for dancing like a grown up with men in tuxes.
for finding boba tea in boston.
for brent and melissa's voices on the telephone.
for always having a warm and welcoming place to stay in boston.
for the roof deck hot-tub.
for jelly beans from the drugstore.
for buying a book and actually reading it.
for playing in town from friday morning til sunday evening.
for rudy, who stayed with a friend this weekend, and whom i missed dearly.
for the farmhand who found sweet bella waltzing solo down the street sunday morning.
for this yellow evening jacket from marie years ago....that i wear when i'm feeling fancy.
for only 10 days left of harvest and markets before the vegetables go into hibernation for the winter.
for the solitude of winter that is coming.
for the cats and this last photo i have of them together. on my lap on a long car ride, just loving their quietude and warmth.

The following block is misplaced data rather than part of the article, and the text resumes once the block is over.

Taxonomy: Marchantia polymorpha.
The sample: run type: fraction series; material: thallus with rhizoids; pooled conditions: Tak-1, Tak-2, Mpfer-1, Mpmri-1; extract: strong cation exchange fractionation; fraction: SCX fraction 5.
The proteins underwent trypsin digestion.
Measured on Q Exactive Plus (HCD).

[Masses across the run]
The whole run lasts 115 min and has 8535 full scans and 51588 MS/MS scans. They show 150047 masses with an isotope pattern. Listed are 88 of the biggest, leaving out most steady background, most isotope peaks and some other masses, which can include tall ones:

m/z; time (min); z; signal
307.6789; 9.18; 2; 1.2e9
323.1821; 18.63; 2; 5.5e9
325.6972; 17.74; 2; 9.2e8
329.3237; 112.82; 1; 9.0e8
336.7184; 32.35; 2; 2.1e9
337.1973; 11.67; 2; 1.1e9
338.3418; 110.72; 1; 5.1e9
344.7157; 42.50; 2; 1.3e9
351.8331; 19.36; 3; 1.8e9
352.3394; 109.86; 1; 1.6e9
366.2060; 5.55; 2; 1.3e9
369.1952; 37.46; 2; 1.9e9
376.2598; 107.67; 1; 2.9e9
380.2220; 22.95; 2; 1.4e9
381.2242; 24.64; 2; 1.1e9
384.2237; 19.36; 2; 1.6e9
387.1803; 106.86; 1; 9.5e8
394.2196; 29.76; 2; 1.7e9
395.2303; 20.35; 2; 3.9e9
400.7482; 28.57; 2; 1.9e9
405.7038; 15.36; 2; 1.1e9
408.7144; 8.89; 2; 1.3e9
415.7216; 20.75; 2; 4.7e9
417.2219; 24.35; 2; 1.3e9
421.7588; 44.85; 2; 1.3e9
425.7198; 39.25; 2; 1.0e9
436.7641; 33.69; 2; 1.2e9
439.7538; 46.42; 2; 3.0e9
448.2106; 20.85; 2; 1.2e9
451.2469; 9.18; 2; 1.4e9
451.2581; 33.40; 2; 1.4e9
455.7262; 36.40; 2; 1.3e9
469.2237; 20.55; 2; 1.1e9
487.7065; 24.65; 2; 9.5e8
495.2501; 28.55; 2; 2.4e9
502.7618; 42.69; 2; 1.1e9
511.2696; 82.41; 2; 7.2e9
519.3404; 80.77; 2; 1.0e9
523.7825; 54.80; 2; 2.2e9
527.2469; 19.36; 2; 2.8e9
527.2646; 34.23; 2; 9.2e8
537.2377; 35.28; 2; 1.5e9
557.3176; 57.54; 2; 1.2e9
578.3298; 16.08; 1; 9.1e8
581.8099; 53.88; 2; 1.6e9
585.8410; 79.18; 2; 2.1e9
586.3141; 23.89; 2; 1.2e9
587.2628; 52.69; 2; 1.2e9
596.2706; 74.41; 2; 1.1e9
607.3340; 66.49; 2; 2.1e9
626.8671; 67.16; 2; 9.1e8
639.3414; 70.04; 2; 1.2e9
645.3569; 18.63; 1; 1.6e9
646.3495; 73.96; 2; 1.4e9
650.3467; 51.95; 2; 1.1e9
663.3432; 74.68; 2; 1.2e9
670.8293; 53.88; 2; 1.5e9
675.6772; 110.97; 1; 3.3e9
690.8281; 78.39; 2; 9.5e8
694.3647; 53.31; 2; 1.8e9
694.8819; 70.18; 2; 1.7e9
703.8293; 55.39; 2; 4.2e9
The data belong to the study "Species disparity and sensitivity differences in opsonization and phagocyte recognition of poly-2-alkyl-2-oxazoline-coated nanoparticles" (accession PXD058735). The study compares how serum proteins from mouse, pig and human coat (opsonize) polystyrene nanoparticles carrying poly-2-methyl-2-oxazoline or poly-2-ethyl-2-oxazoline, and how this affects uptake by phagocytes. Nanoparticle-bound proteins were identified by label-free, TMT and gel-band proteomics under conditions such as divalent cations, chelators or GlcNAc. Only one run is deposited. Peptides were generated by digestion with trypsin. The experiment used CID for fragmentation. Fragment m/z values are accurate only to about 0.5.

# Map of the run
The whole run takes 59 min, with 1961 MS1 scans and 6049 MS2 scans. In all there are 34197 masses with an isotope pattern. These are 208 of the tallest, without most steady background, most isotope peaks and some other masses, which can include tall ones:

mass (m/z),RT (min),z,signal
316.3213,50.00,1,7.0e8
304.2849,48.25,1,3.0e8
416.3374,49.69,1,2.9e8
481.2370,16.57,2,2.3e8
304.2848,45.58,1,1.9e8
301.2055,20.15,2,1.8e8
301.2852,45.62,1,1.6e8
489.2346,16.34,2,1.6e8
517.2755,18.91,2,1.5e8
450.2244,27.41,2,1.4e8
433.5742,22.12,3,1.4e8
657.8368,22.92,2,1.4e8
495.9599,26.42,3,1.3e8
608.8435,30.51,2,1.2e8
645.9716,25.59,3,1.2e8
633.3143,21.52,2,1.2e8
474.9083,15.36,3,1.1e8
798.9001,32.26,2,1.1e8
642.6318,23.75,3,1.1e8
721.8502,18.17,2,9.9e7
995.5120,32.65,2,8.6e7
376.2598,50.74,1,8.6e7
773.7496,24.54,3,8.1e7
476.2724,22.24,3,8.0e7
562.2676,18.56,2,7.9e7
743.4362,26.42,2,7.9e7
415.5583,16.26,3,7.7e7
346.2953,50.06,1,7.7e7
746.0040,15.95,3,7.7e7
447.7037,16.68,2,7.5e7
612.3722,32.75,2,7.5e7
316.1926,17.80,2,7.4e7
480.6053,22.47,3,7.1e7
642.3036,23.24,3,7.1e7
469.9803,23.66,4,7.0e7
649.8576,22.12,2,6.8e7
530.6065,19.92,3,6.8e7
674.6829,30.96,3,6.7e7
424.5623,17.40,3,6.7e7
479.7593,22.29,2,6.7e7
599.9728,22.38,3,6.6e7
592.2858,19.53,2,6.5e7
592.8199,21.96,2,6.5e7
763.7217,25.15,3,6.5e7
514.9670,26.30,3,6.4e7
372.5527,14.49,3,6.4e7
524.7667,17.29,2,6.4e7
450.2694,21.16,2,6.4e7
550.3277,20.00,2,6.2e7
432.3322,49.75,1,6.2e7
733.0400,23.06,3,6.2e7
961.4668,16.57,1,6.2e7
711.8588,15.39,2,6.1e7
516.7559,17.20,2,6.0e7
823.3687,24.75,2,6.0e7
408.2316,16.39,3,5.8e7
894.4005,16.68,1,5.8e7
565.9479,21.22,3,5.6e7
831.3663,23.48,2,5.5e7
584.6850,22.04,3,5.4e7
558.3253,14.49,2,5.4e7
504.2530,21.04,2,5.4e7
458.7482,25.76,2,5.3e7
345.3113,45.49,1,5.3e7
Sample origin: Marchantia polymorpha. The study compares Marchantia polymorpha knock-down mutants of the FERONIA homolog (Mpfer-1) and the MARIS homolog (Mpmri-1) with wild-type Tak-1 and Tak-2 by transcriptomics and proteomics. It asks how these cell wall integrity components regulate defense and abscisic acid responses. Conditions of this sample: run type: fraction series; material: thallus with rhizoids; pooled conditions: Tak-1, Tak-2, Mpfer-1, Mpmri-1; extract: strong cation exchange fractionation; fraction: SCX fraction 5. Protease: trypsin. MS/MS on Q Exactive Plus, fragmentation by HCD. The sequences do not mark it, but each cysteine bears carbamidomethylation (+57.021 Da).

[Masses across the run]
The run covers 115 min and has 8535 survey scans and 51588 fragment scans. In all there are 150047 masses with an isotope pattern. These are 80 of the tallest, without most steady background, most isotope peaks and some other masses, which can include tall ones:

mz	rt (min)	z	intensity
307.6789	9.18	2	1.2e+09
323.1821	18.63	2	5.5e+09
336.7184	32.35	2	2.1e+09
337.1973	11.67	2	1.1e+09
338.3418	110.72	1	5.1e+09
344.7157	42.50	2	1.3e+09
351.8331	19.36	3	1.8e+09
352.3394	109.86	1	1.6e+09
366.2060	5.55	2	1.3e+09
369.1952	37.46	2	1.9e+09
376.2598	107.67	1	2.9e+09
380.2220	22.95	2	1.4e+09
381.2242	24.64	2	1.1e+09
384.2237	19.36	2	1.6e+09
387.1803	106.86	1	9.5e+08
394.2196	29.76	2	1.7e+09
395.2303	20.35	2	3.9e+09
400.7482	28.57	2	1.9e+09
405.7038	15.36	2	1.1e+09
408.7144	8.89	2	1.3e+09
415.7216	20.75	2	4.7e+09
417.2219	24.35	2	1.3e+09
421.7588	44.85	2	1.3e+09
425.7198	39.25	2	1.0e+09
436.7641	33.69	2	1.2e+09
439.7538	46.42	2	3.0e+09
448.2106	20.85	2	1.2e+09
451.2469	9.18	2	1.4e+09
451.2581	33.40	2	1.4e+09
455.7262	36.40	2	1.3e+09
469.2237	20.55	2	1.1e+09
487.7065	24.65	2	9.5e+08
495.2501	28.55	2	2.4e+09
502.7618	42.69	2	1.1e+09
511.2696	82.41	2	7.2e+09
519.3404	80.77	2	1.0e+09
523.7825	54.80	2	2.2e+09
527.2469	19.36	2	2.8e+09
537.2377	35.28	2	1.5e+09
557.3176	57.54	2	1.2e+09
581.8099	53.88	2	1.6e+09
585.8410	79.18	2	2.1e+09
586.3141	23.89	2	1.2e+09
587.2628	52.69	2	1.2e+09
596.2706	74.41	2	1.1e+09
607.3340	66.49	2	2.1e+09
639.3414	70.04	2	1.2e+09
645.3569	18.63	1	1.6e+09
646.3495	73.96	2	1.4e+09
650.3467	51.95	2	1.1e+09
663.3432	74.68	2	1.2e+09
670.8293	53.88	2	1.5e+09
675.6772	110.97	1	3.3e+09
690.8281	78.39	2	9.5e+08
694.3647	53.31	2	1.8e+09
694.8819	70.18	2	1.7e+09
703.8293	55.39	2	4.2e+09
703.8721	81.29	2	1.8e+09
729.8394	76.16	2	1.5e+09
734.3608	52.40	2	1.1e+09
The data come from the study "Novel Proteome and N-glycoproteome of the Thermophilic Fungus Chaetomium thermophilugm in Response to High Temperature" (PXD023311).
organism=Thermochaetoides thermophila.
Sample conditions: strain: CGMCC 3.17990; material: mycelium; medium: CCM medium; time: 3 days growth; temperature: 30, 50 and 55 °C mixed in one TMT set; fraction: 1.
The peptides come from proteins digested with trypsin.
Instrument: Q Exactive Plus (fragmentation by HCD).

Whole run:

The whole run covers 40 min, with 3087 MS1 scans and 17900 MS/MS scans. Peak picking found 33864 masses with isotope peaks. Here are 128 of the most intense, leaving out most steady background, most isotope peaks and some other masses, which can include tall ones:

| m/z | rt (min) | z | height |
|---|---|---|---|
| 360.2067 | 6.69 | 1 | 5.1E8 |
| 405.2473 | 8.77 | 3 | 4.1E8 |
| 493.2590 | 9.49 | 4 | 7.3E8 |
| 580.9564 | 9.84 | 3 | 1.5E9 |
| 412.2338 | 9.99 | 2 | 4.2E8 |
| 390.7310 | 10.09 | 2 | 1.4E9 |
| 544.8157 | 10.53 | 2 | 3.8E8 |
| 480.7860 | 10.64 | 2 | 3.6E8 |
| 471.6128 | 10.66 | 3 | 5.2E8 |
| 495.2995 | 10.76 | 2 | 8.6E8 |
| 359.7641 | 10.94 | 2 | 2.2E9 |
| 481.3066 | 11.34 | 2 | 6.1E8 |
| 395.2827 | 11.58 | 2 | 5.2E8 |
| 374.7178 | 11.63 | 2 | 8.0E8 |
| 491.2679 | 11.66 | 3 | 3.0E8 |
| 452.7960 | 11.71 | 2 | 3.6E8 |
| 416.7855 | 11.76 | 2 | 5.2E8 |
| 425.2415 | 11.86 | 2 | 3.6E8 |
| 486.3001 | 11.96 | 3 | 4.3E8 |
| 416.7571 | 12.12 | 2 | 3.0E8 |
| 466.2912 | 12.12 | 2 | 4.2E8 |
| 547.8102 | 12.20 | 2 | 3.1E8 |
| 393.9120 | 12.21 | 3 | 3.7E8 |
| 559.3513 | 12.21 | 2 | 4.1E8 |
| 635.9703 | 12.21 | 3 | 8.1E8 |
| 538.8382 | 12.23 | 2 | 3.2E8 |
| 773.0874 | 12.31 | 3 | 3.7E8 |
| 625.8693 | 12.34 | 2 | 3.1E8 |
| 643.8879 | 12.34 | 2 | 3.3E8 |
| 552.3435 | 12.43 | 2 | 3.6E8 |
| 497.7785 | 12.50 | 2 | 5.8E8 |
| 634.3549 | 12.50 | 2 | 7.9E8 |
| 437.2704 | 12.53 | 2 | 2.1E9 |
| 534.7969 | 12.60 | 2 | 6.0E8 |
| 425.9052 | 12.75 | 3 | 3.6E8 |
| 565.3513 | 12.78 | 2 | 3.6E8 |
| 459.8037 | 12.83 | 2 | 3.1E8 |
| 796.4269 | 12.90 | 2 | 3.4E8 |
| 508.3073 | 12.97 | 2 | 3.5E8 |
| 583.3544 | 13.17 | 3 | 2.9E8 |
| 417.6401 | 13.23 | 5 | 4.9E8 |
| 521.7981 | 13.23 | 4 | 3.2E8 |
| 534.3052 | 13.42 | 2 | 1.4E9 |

for nick. without whom i could hardly get through the day. for his love. his compassion. his order and motivation and ambition and direction. for his cooking. for his friendship.
i haven't done these gratitude posts in over a year. going to try to get back into the habit of them as i find myself complaining about the most menial of things. life is so good. we have so much to be thankful for. we may as well celebrate that.
***post-posted addition*** i was just looking through my wheel of favorite blogs when i came to soulemama. maybe there is something in this crisp fall air that makes one thankful for it all.